Caterpillar crawler tractors have always held my fascination. As a child I found them terrifying with their roar and clanging of the tracks, their unbridled power accompanied by the heat of the sun, the dust, the smell of the laterite soil being overturned and the smell of the weeds and plants being crushed. At the same time they were very interesting – I was always hanging around when one of them was parked behind the house and being serviced by the driver, applying grease everywhere, or when visiting with my dad in the field.
The second picture is of me when a new disk plough was being assembled on our lawn. What the picture doesn’t show is the almost two foot deep furrow the Cat driver ploughed into the lawn and the road, after he had picked up the plough and forgot to lift the disks. My mum wasn’t amused.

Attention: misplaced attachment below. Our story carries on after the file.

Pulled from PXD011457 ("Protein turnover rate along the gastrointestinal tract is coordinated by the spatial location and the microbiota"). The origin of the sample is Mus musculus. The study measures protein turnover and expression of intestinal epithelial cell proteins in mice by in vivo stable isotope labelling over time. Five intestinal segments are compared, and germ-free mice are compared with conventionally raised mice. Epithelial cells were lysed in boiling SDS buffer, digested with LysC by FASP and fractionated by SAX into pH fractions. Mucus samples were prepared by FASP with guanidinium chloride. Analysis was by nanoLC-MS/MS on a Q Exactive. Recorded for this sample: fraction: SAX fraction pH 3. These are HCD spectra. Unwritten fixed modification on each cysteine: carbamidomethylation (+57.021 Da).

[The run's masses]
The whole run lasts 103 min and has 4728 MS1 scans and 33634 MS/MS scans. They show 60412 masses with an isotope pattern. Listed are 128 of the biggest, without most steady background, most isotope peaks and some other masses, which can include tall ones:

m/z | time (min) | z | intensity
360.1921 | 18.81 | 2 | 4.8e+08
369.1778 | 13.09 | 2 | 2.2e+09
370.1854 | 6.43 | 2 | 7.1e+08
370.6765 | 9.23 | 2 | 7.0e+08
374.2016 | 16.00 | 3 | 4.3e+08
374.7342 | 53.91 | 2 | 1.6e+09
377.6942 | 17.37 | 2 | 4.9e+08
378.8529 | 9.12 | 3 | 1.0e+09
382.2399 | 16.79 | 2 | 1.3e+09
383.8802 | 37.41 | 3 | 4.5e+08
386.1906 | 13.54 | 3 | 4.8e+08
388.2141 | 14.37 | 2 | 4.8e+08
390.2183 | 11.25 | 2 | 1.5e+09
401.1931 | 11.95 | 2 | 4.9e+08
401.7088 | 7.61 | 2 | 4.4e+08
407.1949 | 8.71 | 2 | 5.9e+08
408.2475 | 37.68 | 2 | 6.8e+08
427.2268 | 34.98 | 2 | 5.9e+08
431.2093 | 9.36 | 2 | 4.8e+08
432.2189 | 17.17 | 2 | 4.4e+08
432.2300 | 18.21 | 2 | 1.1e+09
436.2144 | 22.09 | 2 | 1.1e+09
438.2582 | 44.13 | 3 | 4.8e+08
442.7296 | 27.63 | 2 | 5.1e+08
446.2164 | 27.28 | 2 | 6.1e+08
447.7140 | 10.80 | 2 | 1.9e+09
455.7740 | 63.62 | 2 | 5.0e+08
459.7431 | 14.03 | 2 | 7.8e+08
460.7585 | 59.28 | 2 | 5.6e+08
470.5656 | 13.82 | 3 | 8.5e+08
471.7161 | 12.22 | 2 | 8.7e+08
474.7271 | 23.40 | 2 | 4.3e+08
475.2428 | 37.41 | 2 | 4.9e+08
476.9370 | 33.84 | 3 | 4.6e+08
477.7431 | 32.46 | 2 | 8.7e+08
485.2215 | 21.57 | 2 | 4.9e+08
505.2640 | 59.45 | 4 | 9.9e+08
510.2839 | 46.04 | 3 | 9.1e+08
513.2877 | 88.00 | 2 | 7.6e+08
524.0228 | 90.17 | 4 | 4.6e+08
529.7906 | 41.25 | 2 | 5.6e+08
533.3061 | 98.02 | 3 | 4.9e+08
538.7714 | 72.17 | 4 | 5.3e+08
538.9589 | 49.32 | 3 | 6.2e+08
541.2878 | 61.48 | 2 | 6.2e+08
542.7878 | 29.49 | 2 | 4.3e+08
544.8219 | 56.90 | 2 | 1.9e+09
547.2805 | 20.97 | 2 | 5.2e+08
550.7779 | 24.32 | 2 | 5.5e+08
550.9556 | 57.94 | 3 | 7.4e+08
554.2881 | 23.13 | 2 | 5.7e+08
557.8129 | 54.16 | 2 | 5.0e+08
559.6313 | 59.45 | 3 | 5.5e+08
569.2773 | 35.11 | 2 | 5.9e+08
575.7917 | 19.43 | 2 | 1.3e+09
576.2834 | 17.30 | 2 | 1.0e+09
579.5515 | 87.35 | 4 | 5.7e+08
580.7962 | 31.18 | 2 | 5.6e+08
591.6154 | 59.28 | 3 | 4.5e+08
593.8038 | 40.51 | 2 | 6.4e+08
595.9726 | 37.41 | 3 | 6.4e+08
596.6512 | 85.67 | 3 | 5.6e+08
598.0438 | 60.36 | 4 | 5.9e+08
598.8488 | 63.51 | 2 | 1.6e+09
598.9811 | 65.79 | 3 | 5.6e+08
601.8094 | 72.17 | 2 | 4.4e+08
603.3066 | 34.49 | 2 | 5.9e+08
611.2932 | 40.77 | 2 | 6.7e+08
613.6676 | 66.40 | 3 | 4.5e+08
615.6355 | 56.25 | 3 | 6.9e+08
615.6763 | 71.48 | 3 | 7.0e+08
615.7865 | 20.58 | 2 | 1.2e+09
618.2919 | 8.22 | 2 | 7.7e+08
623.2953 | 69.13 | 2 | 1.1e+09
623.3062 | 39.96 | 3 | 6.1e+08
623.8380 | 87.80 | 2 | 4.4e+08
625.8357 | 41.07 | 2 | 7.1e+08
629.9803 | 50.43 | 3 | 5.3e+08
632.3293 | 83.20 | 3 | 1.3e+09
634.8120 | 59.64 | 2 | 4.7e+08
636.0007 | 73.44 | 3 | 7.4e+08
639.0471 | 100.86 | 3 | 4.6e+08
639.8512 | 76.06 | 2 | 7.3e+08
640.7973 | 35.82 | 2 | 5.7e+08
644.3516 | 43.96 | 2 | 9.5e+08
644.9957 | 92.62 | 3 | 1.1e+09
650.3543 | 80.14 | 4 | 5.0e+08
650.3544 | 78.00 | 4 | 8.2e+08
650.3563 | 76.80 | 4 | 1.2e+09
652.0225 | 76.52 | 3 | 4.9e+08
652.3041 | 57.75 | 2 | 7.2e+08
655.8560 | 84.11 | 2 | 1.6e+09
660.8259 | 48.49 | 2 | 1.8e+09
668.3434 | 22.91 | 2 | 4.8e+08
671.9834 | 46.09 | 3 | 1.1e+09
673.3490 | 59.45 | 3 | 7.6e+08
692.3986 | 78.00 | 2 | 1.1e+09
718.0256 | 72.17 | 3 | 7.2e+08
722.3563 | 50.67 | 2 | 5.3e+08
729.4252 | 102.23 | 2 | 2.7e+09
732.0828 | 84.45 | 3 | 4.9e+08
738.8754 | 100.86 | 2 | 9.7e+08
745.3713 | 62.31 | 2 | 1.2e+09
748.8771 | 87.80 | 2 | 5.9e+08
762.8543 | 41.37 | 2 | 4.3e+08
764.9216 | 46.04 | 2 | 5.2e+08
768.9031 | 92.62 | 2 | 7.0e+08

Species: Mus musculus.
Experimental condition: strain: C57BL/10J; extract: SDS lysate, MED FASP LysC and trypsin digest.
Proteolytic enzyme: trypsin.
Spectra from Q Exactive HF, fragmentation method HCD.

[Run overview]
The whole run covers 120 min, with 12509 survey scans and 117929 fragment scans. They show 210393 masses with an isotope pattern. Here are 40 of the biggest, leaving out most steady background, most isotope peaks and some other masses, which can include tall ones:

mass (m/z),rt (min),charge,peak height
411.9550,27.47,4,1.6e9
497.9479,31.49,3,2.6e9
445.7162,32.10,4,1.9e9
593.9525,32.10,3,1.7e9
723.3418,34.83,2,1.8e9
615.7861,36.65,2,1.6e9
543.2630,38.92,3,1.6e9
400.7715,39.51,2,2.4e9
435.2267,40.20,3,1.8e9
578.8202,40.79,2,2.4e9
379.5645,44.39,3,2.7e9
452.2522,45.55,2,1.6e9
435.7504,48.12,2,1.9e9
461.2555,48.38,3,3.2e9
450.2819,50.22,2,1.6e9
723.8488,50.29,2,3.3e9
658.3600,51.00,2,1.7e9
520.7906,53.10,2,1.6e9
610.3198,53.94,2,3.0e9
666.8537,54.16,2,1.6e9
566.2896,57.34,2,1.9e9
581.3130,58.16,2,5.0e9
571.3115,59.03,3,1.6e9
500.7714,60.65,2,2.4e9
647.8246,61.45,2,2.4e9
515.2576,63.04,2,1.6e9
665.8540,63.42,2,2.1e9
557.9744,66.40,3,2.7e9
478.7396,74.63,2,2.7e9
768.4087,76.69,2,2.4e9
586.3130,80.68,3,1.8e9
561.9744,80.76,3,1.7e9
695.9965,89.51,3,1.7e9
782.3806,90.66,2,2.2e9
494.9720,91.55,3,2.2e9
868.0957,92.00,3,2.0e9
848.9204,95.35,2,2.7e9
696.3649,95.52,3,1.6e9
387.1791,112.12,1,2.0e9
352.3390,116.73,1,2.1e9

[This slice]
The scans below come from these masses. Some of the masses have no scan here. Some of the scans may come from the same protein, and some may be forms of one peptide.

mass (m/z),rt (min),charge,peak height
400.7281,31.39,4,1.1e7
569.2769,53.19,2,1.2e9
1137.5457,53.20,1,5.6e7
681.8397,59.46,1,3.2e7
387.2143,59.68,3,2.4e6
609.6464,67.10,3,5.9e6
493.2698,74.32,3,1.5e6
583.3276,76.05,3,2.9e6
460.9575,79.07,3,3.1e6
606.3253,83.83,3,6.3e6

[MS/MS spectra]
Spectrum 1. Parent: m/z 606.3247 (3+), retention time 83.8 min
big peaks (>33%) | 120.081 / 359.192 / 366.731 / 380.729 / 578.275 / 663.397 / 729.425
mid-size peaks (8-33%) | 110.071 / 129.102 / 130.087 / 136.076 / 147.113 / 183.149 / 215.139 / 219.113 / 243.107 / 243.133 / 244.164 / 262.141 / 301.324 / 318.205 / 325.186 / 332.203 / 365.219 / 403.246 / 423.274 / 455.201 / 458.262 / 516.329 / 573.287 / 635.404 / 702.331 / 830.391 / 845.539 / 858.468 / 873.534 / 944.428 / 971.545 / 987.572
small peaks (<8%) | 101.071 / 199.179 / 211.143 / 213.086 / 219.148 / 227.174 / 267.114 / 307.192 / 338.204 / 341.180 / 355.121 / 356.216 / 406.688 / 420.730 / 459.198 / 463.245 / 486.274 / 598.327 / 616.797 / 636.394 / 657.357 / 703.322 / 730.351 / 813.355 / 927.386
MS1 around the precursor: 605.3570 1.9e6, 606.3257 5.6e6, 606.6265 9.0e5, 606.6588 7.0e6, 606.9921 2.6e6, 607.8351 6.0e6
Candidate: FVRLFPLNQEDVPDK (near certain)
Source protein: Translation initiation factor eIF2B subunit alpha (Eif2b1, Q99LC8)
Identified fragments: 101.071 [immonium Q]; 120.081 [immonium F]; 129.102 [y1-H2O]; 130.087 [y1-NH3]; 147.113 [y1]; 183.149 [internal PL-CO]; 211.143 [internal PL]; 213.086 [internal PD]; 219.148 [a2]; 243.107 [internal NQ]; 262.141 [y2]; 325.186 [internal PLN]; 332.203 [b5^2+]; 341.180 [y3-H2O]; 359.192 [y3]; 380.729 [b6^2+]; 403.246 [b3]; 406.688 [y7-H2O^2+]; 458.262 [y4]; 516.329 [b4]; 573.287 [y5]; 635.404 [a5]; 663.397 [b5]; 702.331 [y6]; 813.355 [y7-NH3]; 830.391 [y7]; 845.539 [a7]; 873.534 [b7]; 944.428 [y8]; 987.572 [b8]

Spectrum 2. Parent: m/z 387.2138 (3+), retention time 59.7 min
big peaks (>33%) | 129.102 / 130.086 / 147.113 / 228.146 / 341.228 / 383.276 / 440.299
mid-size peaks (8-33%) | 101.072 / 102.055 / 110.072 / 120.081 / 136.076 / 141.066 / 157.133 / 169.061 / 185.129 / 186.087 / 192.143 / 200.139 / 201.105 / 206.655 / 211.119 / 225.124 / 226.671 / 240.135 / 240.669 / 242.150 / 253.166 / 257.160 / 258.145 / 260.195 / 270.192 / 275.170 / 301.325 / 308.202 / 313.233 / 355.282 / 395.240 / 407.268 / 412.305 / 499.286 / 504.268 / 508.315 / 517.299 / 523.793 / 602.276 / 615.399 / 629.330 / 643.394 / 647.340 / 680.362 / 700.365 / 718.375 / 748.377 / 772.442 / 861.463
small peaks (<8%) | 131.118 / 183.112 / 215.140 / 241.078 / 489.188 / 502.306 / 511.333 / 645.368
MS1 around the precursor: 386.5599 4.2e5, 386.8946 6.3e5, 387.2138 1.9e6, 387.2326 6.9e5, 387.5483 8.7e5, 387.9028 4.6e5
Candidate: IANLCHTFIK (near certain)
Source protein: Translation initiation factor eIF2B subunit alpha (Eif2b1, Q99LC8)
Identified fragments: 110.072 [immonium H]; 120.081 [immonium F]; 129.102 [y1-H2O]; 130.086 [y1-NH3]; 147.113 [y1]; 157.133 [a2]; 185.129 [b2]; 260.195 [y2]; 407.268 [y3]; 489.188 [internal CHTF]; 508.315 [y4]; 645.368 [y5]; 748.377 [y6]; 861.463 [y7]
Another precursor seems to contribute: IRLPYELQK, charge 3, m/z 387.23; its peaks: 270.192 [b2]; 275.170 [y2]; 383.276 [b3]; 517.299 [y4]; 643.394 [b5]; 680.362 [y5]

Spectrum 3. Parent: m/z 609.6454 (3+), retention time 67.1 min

This D8 was parked – seemingly forever – in a paddock north of Tairua, on the east coast of The Coromandel in New Zealand. There were no hydraulics on this tractor – it still had sheaf blocks and a cable to lift the blade.
A pencil sketch plans the areas for cutting and helps to visualise how the print will look. In the sketch I lowered the blade and parked it slightly nose up as it looks a bit sexier that way. It is then redrawn onto a piece of hanshita – a thin paper with a backing which can be rubbed off after being pasted onto a block of wood.
So now it’s down to cutting the block.
The keyblock was then used to print 4 images on hanshita paper again, which will be used to plan the colours and subsequent cutting of 4 colour blocks.
The gallery below shows the sequence of printed images of the five blocks which make up this print. The rest of the photos are taken on the plantation in Sumatra in the fifties, The Agricultural college in Deventer, and the LAC plantation in Liberia where I worked in the seventies.
Paper size is 23 x 15.7 cm
Image size 21 x 13.7 cm
Paper is bleached heavy handmade Hosho made of Kozo, the fibres of the paper mulberry tree
images copyright © to ACW ten Broek